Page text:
Not quite - he didn't say that. He said he's never seen one. Big distinction there.

Moon Kil Woong 3 months ago Contributor's comment

Clearly free trade has benefited the US and is necessary for the continued dominance of the US in the future. Few countries could hope for the wide net the US has in acquiring resources, manufacturing at competitive pricing, managing logistics, and dealing in markets all over the world. I hope we don't give it up.

That said, work can always be done to improve things and deal with unfair issues. China must reform faster than it has been doing. The issue is convincing them that it is in their interest as well as ours. In reality, I'm not sure it is. Their behavior prevents them for making closer ties with International companies like the US further up the value chain. Their obstruction of IP thwarts their move up the value chain as well. Likewise, their insistence on controlling the free flow of money prevents them from becoming a great International monetary powerhouse.

As in all things, there are costs to your actions. And what benefits you as a start up manufacturer can hurt you badly trying to move up the value chain. If anything, we are helping China telling them make these changes. In the end, manufacturing is a mobile industry and China will loose their manufacturing base the same way Europe lost it to the US, The US lost it to Japan, japan lost it to Korea, Taiwan, etc., and the rising tigers lost it to China. The wheels of the global economy don't stop. However, if you gum up the works it just passes you by.

Gary Anderson 3 months ago Author's comment

I have made the argument that China, as a developing nation, does not have high tariffs. During its development, the USA had higher tariffs. We really have no business bossing around the nation that saved us from the Great Recession. Maybe next time they won't be able to bail us out! Then what?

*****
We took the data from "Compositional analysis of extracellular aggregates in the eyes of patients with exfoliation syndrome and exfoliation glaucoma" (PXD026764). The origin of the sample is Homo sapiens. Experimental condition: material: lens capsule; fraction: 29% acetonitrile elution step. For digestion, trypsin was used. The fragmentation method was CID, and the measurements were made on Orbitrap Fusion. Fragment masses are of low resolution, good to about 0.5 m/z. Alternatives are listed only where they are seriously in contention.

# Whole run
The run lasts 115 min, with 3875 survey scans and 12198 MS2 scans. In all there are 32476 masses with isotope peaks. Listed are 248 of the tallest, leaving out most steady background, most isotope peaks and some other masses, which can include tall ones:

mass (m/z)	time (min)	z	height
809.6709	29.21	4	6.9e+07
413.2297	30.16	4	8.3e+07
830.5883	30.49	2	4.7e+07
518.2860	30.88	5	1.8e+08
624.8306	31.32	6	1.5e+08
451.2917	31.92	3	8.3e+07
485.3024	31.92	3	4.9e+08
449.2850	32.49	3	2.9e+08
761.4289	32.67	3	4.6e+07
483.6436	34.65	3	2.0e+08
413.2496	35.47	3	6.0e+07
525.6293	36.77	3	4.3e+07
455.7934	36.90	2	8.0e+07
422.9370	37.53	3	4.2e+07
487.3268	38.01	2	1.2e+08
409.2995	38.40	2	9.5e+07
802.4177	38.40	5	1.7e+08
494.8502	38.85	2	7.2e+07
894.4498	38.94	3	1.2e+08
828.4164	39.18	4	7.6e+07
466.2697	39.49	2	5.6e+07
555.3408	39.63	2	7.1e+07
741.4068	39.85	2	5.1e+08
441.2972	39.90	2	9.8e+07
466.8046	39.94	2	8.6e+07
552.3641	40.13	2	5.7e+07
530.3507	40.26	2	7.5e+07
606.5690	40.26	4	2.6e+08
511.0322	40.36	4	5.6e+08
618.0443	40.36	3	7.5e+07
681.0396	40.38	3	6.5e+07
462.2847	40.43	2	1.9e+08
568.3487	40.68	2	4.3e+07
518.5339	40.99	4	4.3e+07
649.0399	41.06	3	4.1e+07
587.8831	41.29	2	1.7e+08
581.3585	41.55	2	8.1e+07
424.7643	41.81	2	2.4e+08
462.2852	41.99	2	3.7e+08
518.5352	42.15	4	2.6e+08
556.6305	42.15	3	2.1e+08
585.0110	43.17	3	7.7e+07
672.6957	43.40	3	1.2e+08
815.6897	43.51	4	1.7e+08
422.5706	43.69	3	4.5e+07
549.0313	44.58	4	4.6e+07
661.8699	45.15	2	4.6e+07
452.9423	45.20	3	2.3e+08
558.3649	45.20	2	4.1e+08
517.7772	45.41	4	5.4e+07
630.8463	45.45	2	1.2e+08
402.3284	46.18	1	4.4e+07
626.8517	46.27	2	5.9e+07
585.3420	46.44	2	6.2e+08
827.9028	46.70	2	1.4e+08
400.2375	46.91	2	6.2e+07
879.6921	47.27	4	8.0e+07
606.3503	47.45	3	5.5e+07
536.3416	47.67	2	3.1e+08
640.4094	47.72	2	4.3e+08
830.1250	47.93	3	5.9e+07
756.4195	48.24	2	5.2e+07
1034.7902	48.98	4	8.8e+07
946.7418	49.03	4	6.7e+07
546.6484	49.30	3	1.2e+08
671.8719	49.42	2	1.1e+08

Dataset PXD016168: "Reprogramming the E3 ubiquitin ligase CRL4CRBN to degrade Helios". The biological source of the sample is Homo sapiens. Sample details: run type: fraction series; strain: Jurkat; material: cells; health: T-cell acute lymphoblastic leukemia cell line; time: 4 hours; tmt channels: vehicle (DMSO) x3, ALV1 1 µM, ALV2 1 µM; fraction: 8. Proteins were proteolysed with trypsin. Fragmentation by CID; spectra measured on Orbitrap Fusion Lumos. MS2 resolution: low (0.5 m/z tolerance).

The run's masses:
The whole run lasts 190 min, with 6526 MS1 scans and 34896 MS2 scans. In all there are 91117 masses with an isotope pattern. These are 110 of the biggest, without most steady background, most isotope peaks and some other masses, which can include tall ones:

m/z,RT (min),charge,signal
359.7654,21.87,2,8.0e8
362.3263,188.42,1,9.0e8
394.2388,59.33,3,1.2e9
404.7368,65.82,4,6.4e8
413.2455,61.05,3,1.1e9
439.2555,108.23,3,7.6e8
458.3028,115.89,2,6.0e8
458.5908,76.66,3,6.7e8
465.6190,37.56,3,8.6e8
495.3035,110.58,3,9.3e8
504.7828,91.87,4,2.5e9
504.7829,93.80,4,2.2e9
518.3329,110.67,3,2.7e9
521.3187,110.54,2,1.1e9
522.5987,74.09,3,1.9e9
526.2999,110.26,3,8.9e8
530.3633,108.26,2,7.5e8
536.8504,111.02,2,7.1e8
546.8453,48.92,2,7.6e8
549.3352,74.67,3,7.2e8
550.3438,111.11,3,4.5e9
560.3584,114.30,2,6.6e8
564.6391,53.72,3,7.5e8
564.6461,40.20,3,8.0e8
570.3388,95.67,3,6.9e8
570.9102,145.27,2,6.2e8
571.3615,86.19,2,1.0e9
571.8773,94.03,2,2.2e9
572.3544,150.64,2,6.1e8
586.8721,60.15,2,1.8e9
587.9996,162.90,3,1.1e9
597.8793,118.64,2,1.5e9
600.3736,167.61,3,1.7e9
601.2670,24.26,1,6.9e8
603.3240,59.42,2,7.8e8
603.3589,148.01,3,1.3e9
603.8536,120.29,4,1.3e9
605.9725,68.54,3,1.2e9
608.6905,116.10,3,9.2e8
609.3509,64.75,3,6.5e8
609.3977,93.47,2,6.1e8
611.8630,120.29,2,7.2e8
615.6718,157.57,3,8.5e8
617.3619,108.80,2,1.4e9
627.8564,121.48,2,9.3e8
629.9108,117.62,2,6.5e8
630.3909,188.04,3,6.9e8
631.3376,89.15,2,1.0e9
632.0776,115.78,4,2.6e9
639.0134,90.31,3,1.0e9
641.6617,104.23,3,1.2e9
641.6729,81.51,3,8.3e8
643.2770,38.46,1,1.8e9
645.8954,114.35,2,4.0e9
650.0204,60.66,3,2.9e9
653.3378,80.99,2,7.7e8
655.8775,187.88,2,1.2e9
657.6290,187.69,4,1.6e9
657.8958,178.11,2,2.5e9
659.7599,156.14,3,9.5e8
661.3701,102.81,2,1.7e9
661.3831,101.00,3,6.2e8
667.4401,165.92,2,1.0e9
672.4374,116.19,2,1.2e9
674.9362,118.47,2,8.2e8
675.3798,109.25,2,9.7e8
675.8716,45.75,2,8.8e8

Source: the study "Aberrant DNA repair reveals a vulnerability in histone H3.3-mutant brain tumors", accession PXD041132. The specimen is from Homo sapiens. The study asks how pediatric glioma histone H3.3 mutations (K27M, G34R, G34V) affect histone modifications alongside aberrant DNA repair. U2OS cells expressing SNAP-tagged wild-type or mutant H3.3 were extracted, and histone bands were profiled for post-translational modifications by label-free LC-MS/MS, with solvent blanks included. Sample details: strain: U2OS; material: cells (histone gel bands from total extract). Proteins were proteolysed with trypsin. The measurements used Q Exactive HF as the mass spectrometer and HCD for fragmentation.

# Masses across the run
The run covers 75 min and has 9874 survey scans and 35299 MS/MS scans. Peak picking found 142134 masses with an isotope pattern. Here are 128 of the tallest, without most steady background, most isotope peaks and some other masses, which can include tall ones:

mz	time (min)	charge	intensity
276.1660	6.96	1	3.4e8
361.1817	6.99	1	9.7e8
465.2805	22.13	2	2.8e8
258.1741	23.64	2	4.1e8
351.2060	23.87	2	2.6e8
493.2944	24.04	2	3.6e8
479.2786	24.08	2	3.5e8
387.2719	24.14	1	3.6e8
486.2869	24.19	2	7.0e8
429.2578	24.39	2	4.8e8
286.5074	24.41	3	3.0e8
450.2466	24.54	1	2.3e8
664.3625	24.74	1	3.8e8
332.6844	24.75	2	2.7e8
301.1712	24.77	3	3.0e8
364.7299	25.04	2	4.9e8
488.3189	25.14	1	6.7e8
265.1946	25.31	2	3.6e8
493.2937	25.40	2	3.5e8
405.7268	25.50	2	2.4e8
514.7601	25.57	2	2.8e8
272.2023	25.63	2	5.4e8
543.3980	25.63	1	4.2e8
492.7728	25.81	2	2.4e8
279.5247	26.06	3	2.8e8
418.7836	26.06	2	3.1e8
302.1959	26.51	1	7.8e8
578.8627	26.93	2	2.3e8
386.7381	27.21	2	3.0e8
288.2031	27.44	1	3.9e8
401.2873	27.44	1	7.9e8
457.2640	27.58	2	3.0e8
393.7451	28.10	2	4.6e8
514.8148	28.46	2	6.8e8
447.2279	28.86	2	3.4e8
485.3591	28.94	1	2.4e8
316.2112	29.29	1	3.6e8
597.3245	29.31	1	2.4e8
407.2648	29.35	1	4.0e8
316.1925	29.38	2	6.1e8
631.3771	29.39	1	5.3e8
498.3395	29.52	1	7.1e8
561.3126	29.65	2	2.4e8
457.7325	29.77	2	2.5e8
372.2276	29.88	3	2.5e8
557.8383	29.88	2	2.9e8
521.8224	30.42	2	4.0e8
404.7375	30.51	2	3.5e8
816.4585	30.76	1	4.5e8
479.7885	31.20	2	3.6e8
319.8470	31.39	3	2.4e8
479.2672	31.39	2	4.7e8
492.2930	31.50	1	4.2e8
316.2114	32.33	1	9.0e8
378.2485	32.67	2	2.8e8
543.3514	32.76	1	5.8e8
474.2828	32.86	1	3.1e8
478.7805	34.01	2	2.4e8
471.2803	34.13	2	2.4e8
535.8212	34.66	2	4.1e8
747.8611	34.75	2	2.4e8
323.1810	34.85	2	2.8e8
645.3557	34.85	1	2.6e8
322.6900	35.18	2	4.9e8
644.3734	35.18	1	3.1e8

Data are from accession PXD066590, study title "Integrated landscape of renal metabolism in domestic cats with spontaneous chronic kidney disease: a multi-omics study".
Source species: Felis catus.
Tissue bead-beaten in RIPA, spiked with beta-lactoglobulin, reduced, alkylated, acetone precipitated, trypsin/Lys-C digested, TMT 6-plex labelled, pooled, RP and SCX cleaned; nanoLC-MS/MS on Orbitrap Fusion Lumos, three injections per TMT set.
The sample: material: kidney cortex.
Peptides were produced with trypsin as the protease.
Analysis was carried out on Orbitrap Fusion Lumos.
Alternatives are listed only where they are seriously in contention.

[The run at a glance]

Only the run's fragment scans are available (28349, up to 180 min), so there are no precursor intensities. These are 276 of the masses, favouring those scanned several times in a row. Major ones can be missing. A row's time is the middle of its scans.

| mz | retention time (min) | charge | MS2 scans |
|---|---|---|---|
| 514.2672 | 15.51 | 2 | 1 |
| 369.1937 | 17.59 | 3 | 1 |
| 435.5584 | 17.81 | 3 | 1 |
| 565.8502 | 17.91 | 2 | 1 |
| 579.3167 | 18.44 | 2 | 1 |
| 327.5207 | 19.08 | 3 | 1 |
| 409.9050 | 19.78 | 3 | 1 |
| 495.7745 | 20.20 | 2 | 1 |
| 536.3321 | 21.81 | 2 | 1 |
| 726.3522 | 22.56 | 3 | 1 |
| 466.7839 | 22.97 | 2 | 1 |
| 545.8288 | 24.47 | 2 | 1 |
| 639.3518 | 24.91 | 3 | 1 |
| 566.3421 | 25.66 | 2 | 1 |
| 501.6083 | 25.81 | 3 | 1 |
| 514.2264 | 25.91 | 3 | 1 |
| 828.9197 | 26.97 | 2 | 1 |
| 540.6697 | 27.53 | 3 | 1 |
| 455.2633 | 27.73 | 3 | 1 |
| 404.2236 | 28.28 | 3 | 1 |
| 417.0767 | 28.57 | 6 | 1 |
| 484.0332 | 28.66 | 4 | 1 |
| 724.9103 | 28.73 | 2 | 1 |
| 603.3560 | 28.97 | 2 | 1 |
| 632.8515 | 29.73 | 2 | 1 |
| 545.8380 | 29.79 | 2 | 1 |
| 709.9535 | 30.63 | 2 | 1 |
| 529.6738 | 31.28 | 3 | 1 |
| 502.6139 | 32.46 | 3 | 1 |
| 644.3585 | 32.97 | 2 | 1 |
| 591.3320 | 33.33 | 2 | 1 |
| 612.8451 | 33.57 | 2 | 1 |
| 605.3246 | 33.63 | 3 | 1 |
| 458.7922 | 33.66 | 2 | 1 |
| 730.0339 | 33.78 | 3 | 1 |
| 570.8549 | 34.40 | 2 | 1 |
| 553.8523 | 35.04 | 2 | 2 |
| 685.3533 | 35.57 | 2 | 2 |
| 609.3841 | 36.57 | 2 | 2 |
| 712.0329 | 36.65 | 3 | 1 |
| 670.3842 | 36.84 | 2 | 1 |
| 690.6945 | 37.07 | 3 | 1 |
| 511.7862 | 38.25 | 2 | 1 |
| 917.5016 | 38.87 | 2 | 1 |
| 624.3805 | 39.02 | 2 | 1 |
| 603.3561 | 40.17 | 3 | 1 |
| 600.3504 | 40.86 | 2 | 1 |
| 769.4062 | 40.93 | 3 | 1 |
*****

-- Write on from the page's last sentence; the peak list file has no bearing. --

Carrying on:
Moon Kil Woong 3 months ago Contributor's comment

Sadly we now are so big the rest of the world can hardly bail us out if something went drastically sour. We can only rely on ourselves now. The good news is the US has been adapt at that throughout history.

Bruce Powers 3 months ago Member's comment

I don't think most Americans are opposed to immigration - we're all immigrants if you go back a generation or two. The issue is ILLEGAL immigration.

Gary Anderson 3 months ago Author's comment

And, Bruce, his base does not want legal immigration. The backlog is huge. Maybe Trump would take someone from Scandinavia, as he indicated in the past.

Gary Anderson 3 months ago Author's comment

That isn't Trump, Bruce. He wants more white skin. He is a dreadful human being. There is absolutely no question that he entertains fascist tendencies. How far he carries those tendencies is the real issue. Does he have an inner moral check? Or does family offer the check? At this point I see no check on his fascism.

Norman Mogil 3 months ago Contributor's comment

US should examine how Canada handles immigration. First, we take in about 400,000 a year or just over 1% of total population. Without that number we would actually depopulate which is bad for the economy. Second, the program is tied heavily to specific skills and qualifications so that immigration helps fill holes in the labour force. Third, we are the only country, I believe, that has private sponsorship for immigrants which means the govt does not foot the whole cost of resettlement. We took in 40,000 Syrian refugees totally under private sponsorship groups ( e.g. churches, synagogues, private charities, etc) without direct government aid. The process was relatively seamless without fanfare.

Gary Anderson 3 months ago Author's comment

Nice to be a wealthy small nation. And what you do, prof, makes sense. However, the backlog for legal aliens is huge. The system is broken, and illegals are necessary for the intensive agriculture that exists in the USA as well as for jobs in food service and hotel services.

Norman Mogil 3 months ago Contributor's comment

We had a problem with illegals under a broken system in the 1990s

We dealt with it by introducing a new system as i describes and at the same time we offered amnesty for all illegals.it was the only way handle the problem.

Carol Klein 3 months ago Member's comment

Let's face it. Immigrants take the jobs most Americans don't want. If you eliminated immigration, who would do those jobs? Wages would have to go way up for you or me to take on that work. Which means cheap labor will disappear.

Stock Fan 3 months ago Member's comment

This is a good point and the crux of the issue.